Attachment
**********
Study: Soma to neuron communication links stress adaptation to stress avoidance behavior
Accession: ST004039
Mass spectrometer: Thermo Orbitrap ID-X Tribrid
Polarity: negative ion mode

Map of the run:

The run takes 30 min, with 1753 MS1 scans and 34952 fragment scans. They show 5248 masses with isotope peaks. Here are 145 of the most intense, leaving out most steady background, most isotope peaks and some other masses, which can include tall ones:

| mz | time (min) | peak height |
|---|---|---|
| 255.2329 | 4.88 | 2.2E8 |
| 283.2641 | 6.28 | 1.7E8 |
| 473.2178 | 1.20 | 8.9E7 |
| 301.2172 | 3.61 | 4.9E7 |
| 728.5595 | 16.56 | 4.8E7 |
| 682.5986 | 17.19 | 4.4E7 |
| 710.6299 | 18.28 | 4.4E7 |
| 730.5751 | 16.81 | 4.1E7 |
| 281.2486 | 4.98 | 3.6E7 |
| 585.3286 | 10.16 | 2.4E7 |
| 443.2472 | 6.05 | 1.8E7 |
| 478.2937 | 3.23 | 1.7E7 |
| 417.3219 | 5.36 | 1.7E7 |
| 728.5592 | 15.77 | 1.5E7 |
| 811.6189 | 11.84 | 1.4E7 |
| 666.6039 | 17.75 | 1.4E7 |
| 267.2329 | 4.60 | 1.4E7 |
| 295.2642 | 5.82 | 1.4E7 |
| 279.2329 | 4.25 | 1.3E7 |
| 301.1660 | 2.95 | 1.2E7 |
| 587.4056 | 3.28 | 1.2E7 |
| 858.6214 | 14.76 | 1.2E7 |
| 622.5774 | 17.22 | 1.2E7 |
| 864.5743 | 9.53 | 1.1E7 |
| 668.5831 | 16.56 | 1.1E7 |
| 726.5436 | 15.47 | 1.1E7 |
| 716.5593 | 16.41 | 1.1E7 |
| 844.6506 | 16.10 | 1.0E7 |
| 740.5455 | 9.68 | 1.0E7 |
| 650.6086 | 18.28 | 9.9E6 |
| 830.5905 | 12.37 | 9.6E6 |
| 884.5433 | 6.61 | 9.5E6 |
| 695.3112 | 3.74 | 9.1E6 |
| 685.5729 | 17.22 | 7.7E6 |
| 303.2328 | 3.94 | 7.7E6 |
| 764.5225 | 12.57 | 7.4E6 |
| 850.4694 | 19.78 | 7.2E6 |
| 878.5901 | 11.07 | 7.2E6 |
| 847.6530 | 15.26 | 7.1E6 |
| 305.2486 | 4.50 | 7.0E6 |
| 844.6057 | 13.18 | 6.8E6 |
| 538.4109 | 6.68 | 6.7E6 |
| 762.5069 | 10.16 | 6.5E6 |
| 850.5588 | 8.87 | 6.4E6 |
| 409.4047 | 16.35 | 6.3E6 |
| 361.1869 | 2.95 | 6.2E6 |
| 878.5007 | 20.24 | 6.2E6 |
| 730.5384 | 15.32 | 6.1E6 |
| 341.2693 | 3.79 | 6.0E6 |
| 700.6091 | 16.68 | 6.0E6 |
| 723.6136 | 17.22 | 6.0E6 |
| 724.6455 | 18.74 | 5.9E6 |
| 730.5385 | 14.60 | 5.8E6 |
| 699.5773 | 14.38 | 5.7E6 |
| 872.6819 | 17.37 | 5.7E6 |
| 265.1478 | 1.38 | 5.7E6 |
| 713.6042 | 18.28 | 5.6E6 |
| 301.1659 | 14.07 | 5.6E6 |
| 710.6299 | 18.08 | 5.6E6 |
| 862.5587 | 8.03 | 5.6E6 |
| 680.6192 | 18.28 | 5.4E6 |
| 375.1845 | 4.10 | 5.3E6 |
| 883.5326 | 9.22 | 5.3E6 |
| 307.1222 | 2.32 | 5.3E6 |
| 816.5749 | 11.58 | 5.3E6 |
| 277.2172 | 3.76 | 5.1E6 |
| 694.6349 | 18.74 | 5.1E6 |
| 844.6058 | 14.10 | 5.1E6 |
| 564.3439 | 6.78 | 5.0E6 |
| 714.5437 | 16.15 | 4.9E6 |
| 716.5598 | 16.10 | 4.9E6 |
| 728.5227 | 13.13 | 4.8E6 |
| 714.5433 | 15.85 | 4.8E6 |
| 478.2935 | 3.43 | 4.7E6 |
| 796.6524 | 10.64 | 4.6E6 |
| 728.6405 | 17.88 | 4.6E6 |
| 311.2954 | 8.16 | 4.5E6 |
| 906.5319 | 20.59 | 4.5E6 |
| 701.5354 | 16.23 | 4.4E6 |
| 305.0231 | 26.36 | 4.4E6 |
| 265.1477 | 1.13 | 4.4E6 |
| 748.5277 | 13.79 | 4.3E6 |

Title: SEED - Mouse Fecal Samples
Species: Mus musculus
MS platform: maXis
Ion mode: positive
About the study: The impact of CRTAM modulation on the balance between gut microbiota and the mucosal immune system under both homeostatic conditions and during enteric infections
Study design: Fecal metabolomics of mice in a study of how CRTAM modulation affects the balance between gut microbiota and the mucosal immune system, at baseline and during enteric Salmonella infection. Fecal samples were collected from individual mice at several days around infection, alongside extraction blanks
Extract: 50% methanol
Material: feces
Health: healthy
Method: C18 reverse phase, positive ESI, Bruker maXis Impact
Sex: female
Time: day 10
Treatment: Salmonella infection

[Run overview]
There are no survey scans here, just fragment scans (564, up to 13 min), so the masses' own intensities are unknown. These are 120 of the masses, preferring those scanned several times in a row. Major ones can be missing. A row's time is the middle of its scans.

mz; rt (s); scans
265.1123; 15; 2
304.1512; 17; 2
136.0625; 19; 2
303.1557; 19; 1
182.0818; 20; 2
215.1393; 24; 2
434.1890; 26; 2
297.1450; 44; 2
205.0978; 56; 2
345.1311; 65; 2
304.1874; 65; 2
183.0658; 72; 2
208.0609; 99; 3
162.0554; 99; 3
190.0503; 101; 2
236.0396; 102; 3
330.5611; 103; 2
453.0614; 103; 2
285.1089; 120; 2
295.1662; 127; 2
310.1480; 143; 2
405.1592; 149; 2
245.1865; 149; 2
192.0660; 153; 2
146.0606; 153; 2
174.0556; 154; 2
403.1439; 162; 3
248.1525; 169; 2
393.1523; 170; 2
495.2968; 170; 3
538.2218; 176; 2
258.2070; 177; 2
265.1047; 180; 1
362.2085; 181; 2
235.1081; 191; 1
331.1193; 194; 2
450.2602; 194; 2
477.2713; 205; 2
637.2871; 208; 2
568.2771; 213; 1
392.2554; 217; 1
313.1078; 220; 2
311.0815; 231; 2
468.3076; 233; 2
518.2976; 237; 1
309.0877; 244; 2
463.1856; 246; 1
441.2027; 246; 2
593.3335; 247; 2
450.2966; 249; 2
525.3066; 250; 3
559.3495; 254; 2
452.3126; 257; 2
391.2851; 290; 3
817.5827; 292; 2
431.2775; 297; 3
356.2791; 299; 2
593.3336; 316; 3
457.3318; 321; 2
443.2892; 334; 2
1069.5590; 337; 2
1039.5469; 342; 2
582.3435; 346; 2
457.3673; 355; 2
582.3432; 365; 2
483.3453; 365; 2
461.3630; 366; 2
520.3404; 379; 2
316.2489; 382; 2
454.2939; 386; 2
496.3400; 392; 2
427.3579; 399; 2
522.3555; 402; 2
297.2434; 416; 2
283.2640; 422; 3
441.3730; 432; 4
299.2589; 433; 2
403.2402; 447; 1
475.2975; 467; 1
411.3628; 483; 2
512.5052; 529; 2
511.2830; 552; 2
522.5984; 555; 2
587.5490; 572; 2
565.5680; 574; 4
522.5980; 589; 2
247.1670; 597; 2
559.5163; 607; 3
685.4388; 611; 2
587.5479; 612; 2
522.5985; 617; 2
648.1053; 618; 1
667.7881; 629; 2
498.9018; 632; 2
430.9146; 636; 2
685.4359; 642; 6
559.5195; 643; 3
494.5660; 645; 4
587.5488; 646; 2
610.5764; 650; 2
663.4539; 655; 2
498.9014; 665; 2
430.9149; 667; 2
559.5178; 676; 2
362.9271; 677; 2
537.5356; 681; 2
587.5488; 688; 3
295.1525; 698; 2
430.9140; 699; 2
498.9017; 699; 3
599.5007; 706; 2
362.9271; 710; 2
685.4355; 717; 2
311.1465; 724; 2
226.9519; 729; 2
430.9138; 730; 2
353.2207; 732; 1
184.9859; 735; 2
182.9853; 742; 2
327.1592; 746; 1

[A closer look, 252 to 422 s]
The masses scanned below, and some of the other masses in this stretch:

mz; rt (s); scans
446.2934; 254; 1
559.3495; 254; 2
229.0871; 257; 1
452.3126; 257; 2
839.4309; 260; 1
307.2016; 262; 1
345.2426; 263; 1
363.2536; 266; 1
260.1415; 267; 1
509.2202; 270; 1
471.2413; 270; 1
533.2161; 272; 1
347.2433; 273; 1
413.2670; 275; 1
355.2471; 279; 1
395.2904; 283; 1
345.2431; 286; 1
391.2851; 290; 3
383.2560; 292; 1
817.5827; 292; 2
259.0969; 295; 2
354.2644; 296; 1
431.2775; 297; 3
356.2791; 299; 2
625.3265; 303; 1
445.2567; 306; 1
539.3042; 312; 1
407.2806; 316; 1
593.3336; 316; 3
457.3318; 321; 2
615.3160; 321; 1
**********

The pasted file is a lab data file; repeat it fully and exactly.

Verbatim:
Study: Soma to neuron communication links stress adaptation to stress avoidance behavior
Accession: ST004039
Mass spectrometer: Thermo Orbitrap ID-X Tribrid
Polarity: negative ion mode

Map of the run:

The run takes 30 min, with 1753 MS1 scans and 34952 fragment scans. They show 5248 masses with isotope peaks. Here are 145 of the most intense, leaving out most steady background, most isotope peaks and some other masses, which can include tall ones:

| mz | time (min) | peak height |
|---|---|---|
| 255.2329 | 4.88 | 2.2E8 |
| 283.2641 | 6.28 | 1.7E8 |
| 473.2178 | 1.20 | 8.9E7 |
| 301.2172 | 3.61 | 4.9E7 |
| 728.5595 | 16.56 | 4.8E7 |
| 682.5986 | 17.19 | 4.4E7 |
| 710.6299 | 18.28 | 4.4E7 |
| 730.5751 | 16.81 | 4.1E7 |
| 281.2486 | 4.98 | 3.6E7 |
| 585.3286 | 10.16 | 2.4E7 |
| 443.2472 | 6.05 | 1.8E7 |
| 478.2937 | 3.23 | 1.7E7 |
| 417.3219 | 5.36 | 1.7E7 |
| 728.5592 | 15.77 | 1.5E7 |
| 811.6189 | 11.84 | 1.4E7 |
| 666.6039 | 17.75 | 1.4E7 |
| 267.2329 | 4.60 | 1.4E7 |
| 295.2642 | 5.82 | 1.4E7 |
| 279.2329 | 4.25 | 1.3E7 |
| 301.1660 | 2.95 | 1.2E7 |
| 587.4056 | 3.28 | 1.2E7 |
| 858.6214 | 14.76 | 1.2E7 |
| 622.5774 | 17.22 | 1.2E7 |
| 864.5743 | 9.53 | 1.1E7 |
| 668.5831 | 16.56 | 1.1E7 |
| 726.5436 | 15.47 | 1.1E7 |
| 716.5593 | 16.41 | 1.1E7 |
| 844.6506 | 16.10 | 1.0E7 |
| 740.5455 | 9.68 | 1.0E7 |
| 650.6086 | 18.28 | 9.9E6 |
| 830.5905 | 12.37 | 9.6E6 |
| 884.5433 | 6.61 | 9.5E6 |
| 695.3112 | 3.74 | 9.1E6 |
| 685.5729 | 17.22 | 7.7E6 |
| 303.2328 | 3.94 | 7.7E6 |
| 764.5225 | 12.57 | 7.4E6 |
| 850.4694 | 19.78 | 7.2E6 |
| 878.5901 | 11.07 | 7.2E6 |
| 847.6530 | 15.26 | 7.1E6 |
| 305.2486 | 4.50 | 7.0E6 |
| 844.6057 | 13.18 | 6.8E6 |
| 538.4109 | 6.68 | 6.7E6 |
| 762.5069 | 10.16 | 6.5E6 |
| 850.5588 | 8.87 | 6.4E6 |
| 409.4047 | 16.35 | 6.3E6 |
| 361.1869 | 2.95 | 6.2E6 |
| 878.5007 | 20.24 | 6.2E6 |
| 730.5384 | 15.32 | 6.1E6 |
| 341.2693 | 3.79 | 6.0E6 |
| 700.6091 | 16.68 | 6.0E6 |
| 723.6136 | 17.22 | 6.0E6 |
| 724.6455 | 18.74 | 5.9E6 |
| 730.5385 | 14.60 | 5.8E6 |
| 699.5773 | 14.38 | 5.7E6 |
| 872.6819 | 17.37 | 5.7E6 |
| 265.1478 | 1.38 | 5.7E6 |
| 713.6042 | 18.28 | 5.6E6 |
| 301.1659 | 14.07 | 5.6E6 |
| 710.6299 | 18.08 | 5.6E6 |
| 862.5587 | 8.03 | 5.6E6 |
| 680.6192 | 18.28 | 5.4E6 |
| 375.1845 | 4.10 | 5.3E6 |
| 883.5326 | 9.22 | 5.3E6 |
| 307.1222 | 2.32 | 5.3E6 |
| 816.5749 | 11.58 | 5.3E6 |
| 277.2172 | 3.76 | 5.1E6 |
| 694.6349 | 18.74 | 5.1E6 |
| 844.6058 | 14.10 | 5.1E6 |
| 564.3439 | 6.78 | 5.0E6 |
| 714.5437 | 16.15 | 4.9E6 |
| 716.5598 | 16.10 | 4.9E6 |
| 728.5227 | 13.13 | 4.8E6 |
| 714.5433 | 15.85 | 4.8E6 |
| 478.2935 | 3.43 | 4.7E6 |
| 796.6524 | 10.64 | 4.6E6 |
| 728.6405 | 17.88 | 4.6E6 |
| 311.2954 | 8.16 | 4.5E6 |
| 906.5319 | 20.59 | 4.5E6 |
| 701.5354 | 16.23 | 4.4E6 |
| 305.0231 | 26.36 | 4.4E6 |
| 265.1477 | 1.13 | 4.4E6 |
| 748.5277 | 13.79 | 4.3E6 |

Title: SEED - Mouse Fecal Samples
Species: Mus musculus
MS platform: maXis
Ion mode: positive
About the study: The impact of CRTAM modulation on the balance between gut microbiota and the mucosal immune system under both homeostatic conditions and during enteric infections
Study design: Fecal metabolomics of mice in a study of how CRTAM modulation affects the balance between gut microbiota and the mucosal immune system, at baseline and during enteric Salmonella infection. Fecal samples were collected from individual mice at several days around infection, alongside extraction blanks
Extract: 50% methanol
Material: feces
Health: healthy
Method: C18 reverse phase, positive ESI, Bruker maXis Impact
Sex: female
Time: day 10
Treatment: Salmonella infection

[Run overview]
There are no survey scans here, just fragment scans (564, up to 13 min), so the masses' own intensities are unknown. These are 120 of the masses, preferring those scanned several times in a row. Major ones can be missing. A row's time is the middle of its scans.

mz; rt (s); scans
265.1123; 15; 2
304.1512; 17; 2
136.0625; 19; 2
303.1557; 19; 1
182.0818; 20; 2
215.1393; 24; 2
434.1890; 26; 2
297.1450; 44; 2
205.0978; 56; 2
345.1311; 65; 2
304.1874; 65; 2
183.0658; 72; 2
208.0609; 99; 3
162.0554; 99; 3
190.0503; 101; 2
236.0396; 102; 3
330.5611; 103; 2
453.0614; 103; 2
285.1089; 120; 2
295.1662; 127; 2
310.1480; 143; 2
405.1592; 149; 2
245.1865; 149; 2
192.0660; 153; 2
146.0606; 153; 2
174.0556; 154; 2
403.1439; 162; 3
248.1525; 169; 2
393.1523; 170; 2
495.2968; 170; 3
538.2218; 176; 2
258.2070; 177; 2
265.1047; 180; 1
362.2085; 181; 2
235.1081; 191; 1
331.1193; 194; 2
450.2602; 194; 2
477.2713; 205; 2
637.2871; 208; 2
568.2771; 213; 1
392.2554; 217; 1
313.1078; 220; 2
311.0815; 231; 2
468.3076; 233; 2
518.2976; 237; 1
309.0877; 244; 2
463.1856; 246; 1
441.2027; 246; 2
593.3335; 247; 2
450.2966; 249; 2
525.3066; 250; 3
559.3495; 254; 2
452.3126; 257; 2
391.2851; 290; 3
817.5827; 292; 2
431.2775; 297; 3
356.2791; 299; 2
593.3336; 316; 3
457.3318; 321; 2
443.2892; 334; 2
1069.5590; 337; 2
1039.5469; 342; 2
582.3435; 346; 2
457.3673; 355; 2
582.3432; 365; 2
483.3453; 365; 2
461.3630; 366; 2
520.3404; 379; 2
316.2489; 382; 2
454.2939; 386; 2
496.3400; 392; 2
427.3579; 399; 2
522.3555; 402; 2
297.2434; 416; 2
283.2640; 422; 3
441.3730; 432; 4
299.2589; 433; 2
403.2402; 447; 1
475.2975; 467; 1
411.3628; 483; 2
512.5052; 529; 2
511.2830; 552; 2
522.5984; 555; 2
587.5490; 572; 2
565.5680; 574; 4
522.5980; 589; 2
247.1670; 597; 2
559.5163; 607; 3
685.4388; 611; 2
587.5479; 612; 2
522.5985; 617; 2
648.1053; 618; 1
667.7881; 629; 2
498.9018; 632; 2
430.9146; 636; 2
685.4359; 642; 6
559.5195; 643; 3
494.5660; 645; 4
587.5488; 646; 2
610.5764; 650; 2
663.4539; 655; 2
498.9014; 665; 2
430.9149; 667; 2
559.5178; 676; 2
362.9271; 677; 2
537.5356; 681; 2
587.5488; 688; 3
295.1525; 698; 2
430.9140; 699; 2
498.9017; 699; 3
599.5007; 706; 2
362.9271; 710; 2
685.4355; 717; 2
311.1465; 724; 2
226.9519; 729; 2
430.9138; 730; 2
353.2207; 732; 1
184.9859; 735; 2
182.9853; 742; 2
327.1592; 746; 1

[A closer look, 252 to 422 s]
The masses scanned below, and some of the other masses in this stretch:

mz; rt (s); scans
446.2934; 254; 1
559.3495; 254; 2
229.0871; 257; 1
452.3126; 257; 2
839.4309; 260; 1
307.2016; 262; 1
345.2426; 263; 1
363.2536; 266; 1
260.1415; 267; 1
509.2202; 270; 1
471.2413; 270; 1
533.2161; 272; 1
347.2433; 273; 1
413.2670; 275; 1
355.2471; 279; 1
395.2904; 283; 1
345.2431; 286; 1
391.2851; 290; 3
383.2560; 292; 1
817.5827; 292; 2
259.0969; 295; 2
354.2644; 296; 1
431.2775; 297; 3
356.2791; 299; 2
625.3265; 303; 1
445.2567; 306; 1
539.3042; 312; 1
407.2806; 316; 1
593.3336; 316; 3
457.3318; 321; 2
615.3160; 321; 1